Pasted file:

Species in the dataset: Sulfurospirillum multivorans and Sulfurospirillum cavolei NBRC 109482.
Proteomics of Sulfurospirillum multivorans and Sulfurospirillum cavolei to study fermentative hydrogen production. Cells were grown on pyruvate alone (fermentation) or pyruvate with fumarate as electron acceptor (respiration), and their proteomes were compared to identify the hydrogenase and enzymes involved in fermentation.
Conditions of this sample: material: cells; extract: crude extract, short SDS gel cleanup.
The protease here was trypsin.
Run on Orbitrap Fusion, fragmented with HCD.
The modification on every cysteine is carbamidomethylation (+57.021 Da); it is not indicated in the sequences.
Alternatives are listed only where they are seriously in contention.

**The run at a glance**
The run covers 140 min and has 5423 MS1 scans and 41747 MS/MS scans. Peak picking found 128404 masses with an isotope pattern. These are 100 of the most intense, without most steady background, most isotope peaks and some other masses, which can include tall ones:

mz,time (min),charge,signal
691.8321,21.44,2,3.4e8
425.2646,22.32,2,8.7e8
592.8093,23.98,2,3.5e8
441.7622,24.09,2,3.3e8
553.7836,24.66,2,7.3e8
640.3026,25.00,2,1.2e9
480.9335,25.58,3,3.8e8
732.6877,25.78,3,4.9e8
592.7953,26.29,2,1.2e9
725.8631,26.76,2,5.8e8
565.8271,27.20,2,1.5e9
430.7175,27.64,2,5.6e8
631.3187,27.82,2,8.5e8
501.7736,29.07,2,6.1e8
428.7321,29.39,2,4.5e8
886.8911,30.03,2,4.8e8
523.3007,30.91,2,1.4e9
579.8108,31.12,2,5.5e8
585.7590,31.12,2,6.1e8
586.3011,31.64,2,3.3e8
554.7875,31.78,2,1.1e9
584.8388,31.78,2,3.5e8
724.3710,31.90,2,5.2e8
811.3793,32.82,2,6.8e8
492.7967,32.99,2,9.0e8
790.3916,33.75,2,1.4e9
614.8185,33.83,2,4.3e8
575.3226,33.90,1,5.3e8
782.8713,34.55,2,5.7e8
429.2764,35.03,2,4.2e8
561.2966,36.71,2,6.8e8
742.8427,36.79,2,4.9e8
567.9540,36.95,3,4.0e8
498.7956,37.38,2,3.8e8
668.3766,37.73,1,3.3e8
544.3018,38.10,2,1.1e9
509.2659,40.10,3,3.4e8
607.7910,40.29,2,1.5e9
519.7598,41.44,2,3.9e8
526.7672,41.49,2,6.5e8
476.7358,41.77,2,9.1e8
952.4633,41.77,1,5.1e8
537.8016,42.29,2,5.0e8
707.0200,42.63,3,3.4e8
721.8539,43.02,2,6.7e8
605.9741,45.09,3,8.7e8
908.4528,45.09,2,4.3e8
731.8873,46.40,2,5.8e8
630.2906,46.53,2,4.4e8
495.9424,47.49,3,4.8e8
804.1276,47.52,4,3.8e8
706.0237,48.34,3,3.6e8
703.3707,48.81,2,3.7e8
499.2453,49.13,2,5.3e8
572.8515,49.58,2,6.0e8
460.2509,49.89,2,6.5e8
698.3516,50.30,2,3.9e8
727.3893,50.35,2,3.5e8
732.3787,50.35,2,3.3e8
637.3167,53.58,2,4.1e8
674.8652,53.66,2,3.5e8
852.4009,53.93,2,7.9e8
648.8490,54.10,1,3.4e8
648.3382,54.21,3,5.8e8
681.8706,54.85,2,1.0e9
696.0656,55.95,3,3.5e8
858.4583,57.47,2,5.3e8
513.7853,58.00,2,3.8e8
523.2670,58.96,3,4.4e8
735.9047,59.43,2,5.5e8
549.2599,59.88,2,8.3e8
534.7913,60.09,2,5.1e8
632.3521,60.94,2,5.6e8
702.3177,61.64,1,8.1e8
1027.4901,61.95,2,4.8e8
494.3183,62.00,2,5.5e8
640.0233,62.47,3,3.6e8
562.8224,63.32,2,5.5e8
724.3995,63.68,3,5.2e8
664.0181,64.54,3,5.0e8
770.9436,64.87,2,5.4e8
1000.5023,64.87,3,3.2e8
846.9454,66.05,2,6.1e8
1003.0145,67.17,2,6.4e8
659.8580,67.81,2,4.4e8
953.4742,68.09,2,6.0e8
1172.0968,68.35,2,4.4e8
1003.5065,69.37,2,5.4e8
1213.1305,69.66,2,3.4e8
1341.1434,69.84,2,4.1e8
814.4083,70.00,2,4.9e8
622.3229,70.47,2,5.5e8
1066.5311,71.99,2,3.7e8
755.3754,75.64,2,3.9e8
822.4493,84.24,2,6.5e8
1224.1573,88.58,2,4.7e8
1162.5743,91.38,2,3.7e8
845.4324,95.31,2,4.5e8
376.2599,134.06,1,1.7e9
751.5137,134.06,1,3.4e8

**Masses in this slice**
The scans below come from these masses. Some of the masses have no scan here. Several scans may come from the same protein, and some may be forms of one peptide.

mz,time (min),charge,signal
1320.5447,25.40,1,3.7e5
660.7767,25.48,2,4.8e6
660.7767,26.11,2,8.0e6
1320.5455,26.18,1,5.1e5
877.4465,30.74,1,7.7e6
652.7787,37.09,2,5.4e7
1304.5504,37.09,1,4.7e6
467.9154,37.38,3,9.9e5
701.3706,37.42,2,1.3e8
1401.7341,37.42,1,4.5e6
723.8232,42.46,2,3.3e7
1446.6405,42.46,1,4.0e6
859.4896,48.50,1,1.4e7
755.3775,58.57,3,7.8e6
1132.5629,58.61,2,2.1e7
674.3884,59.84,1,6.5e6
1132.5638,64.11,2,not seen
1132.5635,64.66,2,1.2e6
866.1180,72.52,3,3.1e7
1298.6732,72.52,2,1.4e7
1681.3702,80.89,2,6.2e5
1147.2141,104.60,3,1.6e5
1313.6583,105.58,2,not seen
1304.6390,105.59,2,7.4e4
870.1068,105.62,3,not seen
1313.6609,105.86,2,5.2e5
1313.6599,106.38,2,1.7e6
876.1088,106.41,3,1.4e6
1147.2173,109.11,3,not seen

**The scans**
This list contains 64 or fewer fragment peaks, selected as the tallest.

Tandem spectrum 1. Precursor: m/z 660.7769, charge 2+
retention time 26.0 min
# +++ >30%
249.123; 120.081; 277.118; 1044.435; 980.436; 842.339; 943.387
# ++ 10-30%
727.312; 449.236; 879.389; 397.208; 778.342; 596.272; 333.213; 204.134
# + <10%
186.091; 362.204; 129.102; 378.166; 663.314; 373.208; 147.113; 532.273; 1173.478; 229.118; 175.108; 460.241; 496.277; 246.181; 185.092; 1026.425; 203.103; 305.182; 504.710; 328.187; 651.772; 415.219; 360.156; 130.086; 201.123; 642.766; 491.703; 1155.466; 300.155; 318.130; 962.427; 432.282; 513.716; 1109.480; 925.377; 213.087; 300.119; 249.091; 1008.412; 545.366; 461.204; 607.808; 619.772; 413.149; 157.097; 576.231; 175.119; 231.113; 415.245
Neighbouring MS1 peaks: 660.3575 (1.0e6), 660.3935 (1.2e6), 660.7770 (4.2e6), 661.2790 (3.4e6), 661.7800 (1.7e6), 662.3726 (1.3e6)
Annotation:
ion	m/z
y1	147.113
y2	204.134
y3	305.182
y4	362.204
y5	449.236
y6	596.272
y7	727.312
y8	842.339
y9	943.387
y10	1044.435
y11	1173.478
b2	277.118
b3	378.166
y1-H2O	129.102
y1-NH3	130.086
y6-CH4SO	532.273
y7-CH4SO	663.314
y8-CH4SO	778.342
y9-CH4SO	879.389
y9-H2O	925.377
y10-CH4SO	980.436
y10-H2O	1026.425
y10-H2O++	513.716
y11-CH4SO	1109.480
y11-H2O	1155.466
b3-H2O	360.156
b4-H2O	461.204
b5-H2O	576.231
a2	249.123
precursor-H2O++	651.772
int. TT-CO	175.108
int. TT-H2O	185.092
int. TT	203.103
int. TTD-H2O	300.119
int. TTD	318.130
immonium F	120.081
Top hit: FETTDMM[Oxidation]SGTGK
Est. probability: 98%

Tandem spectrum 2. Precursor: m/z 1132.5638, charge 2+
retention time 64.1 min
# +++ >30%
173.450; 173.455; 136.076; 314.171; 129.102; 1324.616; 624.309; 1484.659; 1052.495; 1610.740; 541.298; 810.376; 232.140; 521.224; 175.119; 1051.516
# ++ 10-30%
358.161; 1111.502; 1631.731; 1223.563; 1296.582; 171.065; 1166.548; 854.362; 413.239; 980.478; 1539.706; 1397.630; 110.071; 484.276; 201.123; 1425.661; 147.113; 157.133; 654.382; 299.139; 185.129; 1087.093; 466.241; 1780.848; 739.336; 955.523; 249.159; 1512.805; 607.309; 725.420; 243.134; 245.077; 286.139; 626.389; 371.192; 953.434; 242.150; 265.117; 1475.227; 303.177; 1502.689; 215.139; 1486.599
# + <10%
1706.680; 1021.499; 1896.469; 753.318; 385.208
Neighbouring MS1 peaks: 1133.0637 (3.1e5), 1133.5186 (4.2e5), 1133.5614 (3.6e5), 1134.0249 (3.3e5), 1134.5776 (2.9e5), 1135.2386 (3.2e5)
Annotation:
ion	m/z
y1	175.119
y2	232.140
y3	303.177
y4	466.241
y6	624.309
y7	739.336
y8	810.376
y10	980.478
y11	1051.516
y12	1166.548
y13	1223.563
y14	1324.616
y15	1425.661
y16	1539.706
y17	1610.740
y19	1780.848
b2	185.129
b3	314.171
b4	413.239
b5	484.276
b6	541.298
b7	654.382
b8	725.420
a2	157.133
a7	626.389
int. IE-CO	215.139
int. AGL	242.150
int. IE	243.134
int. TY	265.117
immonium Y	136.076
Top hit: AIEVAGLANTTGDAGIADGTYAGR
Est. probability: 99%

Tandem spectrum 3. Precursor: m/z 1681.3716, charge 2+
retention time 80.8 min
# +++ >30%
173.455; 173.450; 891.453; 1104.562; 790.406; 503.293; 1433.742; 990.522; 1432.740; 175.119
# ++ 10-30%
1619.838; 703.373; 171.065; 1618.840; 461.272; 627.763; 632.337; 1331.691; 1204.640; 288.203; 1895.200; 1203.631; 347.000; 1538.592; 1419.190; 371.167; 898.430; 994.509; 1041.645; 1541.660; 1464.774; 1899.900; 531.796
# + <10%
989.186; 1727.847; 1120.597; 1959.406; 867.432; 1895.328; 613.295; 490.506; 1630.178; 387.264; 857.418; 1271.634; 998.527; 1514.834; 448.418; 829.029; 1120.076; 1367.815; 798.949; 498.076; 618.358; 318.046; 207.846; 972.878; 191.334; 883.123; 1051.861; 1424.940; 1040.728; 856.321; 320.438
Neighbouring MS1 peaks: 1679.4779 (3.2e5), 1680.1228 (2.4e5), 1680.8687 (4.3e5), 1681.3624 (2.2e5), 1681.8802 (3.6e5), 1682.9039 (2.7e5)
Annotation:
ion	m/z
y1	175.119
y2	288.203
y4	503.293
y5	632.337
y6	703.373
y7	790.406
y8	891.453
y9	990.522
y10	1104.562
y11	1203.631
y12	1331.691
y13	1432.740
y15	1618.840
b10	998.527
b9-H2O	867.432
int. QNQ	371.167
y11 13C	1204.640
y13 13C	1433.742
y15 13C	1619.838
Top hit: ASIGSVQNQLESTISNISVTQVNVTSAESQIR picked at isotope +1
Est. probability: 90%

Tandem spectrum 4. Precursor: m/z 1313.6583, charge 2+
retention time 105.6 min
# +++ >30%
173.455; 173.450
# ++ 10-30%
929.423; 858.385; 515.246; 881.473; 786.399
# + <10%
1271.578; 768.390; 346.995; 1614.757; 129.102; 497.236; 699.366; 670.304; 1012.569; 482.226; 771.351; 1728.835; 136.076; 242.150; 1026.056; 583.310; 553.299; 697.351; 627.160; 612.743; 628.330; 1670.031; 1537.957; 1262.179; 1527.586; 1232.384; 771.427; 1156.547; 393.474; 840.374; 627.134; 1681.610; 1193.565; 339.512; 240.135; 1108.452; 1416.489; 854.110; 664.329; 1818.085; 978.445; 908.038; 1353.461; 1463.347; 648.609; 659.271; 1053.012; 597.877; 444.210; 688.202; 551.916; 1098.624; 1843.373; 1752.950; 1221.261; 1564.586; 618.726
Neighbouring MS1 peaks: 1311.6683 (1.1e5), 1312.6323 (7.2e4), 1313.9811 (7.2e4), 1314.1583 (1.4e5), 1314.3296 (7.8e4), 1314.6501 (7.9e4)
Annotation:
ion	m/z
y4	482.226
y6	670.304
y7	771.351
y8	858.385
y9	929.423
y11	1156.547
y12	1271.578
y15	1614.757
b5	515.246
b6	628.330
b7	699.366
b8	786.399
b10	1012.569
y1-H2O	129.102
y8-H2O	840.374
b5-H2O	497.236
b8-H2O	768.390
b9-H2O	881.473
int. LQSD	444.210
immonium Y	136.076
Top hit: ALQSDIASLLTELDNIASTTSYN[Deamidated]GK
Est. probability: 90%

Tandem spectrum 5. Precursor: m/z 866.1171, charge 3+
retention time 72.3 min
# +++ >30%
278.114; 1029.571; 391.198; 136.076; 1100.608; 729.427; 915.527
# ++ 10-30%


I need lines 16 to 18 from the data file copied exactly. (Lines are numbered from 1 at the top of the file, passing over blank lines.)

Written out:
640.3026,25.00,2,1.2e9
480.9335,25.58,3,3.8e8
732.6877,25.78,3,4.9e8